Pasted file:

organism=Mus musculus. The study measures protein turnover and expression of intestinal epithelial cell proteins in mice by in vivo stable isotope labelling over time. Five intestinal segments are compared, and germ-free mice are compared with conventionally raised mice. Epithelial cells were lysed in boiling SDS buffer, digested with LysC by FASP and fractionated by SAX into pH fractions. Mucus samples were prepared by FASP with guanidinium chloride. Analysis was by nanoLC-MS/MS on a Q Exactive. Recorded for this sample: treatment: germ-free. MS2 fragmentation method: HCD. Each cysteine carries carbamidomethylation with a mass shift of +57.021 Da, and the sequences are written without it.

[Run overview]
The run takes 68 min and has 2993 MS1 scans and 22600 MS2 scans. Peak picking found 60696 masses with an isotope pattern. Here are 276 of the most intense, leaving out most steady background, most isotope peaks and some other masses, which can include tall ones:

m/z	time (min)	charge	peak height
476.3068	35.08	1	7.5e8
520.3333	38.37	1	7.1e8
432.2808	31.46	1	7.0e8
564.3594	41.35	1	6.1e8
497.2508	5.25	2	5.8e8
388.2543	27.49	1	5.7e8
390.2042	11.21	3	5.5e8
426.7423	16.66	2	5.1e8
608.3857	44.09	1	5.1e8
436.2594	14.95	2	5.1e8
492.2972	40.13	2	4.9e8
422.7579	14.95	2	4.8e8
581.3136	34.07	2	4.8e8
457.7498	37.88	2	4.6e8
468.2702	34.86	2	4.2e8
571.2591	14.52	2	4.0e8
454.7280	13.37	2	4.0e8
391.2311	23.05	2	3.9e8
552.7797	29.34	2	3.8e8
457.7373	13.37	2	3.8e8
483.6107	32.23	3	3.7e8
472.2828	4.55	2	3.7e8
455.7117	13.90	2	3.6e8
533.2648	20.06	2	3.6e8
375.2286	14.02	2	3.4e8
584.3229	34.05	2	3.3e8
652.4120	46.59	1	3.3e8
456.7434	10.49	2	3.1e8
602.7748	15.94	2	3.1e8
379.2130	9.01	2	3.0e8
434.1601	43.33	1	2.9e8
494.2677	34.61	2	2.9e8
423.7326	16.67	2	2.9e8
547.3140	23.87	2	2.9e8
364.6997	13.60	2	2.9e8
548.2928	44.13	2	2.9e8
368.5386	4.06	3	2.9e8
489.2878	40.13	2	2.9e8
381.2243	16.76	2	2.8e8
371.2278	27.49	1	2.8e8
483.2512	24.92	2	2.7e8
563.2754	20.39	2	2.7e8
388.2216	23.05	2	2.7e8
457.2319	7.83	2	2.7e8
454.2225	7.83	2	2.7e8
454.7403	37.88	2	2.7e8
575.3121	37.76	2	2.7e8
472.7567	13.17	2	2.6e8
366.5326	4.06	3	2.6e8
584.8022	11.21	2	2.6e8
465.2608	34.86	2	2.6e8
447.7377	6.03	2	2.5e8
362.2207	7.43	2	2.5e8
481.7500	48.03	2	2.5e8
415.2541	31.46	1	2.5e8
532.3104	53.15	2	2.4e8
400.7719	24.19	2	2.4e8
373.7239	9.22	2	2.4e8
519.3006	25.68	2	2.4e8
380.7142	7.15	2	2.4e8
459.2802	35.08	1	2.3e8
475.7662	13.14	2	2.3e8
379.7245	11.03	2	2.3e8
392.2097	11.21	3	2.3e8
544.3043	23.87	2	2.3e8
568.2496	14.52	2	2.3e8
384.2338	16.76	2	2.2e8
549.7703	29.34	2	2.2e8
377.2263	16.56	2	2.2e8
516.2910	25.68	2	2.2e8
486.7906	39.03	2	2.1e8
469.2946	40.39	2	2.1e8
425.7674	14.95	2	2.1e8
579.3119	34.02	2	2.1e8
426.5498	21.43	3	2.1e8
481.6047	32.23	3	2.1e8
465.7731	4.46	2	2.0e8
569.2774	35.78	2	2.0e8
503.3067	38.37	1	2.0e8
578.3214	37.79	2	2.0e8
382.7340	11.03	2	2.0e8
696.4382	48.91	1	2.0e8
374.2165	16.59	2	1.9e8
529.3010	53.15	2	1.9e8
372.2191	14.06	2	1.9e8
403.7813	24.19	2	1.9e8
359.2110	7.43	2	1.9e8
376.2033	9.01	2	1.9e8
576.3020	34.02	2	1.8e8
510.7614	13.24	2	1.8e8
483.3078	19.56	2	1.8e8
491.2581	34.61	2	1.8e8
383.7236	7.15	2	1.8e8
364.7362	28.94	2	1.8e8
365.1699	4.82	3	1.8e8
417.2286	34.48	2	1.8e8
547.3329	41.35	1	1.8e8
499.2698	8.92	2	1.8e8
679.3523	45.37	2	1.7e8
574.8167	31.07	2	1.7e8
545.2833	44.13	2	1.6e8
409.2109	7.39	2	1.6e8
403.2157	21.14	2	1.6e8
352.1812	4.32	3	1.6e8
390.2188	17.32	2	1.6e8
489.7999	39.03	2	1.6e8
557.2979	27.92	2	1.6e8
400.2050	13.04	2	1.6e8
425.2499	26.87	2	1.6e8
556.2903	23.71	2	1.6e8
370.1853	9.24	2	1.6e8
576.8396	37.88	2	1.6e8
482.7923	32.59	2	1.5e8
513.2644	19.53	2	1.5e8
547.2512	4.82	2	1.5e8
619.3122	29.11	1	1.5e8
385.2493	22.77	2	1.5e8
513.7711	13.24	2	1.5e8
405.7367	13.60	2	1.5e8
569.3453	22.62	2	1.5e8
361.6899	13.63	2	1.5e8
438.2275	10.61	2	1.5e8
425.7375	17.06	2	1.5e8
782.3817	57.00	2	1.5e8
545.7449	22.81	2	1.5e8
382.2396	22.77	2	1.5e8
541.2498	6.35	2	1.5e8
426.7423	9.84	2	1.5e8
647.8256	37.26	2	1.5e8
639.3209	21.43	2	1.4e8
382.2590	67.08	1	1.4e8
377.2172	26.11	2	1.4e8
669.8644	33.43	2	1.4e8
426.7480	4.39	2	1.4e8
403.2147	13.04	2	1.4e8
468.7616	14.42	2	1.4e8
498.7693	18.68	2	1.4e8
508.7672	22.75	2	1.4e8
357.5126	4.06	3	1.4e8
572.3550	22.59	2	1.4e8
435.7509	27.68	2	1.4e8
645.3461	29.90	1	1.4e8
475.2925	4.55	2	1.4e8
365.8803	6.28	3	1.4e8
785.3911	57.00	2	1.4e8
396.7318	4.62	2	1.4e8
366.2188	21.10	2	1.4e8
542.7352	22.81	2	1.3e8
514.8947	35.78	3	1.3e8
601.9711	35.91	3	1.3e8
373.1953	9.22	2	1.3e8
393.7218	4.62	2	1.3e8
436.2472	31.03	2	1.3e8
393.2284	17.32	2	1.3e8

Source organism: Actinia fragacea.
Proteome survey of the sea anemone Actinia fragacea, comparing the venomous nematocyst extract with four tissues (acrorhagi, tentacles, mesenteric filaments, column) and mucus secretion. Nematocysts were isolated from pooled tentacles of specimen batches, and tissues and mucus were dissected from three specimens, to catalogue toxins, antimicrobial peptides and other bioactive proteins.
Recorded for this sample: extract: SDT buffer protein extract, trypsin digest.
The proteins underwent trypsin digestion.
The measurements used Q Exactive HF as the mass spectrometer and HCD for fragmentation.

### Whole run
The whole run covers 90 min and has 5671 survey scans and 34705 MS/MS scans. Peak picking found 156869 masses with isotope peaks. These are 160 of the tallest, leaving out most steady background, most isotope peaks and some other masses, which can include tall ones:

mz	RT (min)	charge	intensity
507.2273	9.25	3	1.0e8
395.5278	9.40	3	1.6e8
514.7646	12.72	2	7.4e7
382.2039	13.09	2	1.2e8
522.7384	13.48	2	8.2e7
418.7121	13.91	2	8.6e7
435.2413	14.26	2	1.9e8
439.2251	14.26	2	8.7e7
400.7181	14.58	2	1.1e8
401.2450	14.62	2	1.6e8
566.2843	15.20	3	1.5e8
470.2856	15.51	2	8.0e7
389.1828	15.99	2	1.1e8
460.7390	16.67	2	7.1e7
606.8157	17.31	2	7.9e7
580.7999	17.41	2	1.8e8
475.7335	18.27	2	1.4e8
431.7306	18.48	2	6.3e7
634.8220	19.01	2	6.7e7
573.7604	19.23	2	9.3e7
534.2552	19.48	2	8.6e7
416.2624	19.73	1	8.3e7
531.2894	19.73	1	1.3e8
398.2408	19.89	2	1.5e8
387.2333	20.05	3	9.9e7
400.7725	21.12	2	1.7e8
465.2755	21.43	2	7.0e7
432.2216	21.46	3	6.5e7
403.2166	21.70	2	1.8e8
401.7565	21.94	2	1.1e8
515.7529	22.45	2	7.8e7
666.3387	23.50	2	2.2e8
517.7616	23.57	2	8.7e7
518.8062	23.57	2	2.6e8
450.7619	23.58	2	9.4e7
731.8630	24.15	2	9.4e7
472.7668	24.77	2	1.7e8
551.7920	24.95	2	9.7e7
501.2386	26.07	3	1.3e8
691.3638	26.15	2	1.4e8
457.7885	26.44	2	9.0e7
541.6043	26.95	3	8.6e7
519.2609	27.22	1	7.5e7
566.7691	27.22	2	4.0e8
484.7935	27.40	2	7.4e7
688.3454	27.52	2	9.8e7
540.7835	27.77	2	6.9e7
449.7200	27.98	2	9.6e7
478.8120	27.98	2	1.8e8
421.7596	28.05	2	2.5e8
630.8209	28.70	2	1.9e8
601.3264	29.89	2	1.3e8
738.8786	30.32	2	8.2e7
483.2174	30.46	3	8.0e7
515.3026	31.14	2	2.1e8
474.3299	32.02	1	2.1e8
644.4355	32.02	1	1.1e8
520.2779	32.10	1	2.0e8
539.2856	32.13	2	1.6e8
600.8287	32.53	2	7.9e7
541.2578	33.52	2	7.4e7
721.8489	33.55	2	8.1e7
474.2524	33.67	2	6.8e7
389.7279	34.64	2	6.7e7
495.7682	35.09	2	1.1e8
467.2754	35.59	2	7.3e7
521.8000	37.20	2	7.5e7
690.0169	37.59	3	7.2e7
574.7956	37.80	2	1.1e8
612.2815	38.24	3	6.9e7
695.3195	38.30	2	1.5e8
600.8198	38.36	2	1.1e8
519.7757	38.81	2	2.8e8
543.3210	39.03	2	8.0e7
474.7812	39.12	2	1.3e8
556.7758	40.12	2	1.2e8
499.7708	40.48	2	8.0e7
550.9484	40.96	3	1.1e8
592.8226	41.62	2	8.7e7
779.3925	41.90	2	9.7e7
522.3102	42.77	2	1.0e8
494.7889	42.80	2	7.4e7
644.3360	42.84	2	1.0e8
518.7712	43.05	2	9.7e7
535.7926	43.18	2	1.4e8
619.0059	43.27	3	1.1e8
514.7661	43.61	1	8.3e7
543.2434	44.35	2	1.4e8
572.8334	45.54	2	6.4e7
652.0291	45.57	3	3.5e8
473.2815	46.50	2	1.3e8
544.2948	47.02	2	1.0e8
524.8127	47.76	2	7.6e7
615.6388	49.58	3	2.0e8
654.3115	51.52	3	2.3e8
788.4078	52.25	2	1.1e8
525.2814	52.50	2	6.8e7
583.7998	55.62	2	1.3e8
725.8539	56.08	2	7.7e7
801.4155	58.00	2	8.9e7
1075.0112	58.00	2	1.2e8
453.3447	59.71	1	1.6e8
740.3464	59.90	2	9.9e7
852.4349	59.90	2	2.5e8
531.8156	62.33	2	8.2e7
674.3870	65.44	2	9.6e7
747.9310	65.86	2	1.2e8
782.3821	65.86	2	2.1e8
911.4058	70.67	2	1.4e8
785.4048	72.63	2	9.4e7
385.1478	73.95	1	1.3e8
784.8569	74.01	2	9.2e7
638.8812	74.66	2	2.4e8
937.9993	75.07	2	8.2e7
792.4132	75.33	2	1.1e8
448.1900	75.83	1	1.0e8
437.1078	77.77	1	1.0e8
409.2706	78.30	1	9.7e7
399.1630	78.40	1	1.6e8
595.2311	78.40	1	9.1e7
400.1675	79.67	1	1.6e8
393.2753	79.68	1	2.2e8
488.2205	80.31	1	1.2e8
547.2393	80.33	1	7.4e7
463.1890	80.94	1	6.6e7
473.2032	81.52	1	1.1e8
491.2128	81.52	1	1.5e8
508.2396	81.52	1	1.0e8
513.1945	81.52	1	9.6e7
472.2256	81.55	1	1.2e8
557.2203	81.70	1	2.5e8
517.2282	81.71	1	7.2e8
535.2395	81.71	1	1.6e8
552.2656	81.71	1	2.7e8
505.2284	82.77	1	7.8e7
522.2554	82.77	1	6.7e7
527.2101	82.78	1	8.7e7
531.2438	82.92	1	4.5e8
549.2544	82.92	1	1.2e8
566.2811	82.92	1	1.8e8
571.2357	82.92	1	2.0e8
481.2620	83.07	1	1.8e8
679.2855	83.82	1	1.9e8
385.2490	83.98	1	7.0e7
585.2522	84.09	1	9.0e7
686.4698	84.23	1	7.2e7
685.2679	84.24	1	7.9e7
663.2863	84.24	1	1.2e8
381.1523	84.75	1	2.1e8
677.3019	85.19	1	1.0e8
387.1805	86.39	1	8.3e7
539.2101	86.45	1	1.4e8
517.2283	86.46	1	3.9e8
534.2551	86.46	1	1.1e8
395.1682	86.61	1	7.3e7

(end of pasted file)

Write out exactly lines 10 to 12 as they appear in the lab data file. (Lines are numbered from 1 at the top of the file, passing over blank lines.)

388.2543	27.49	1	5.7e8
390.2042	11.21	3	5.5e8
426.7423	16.66	2	5.1e8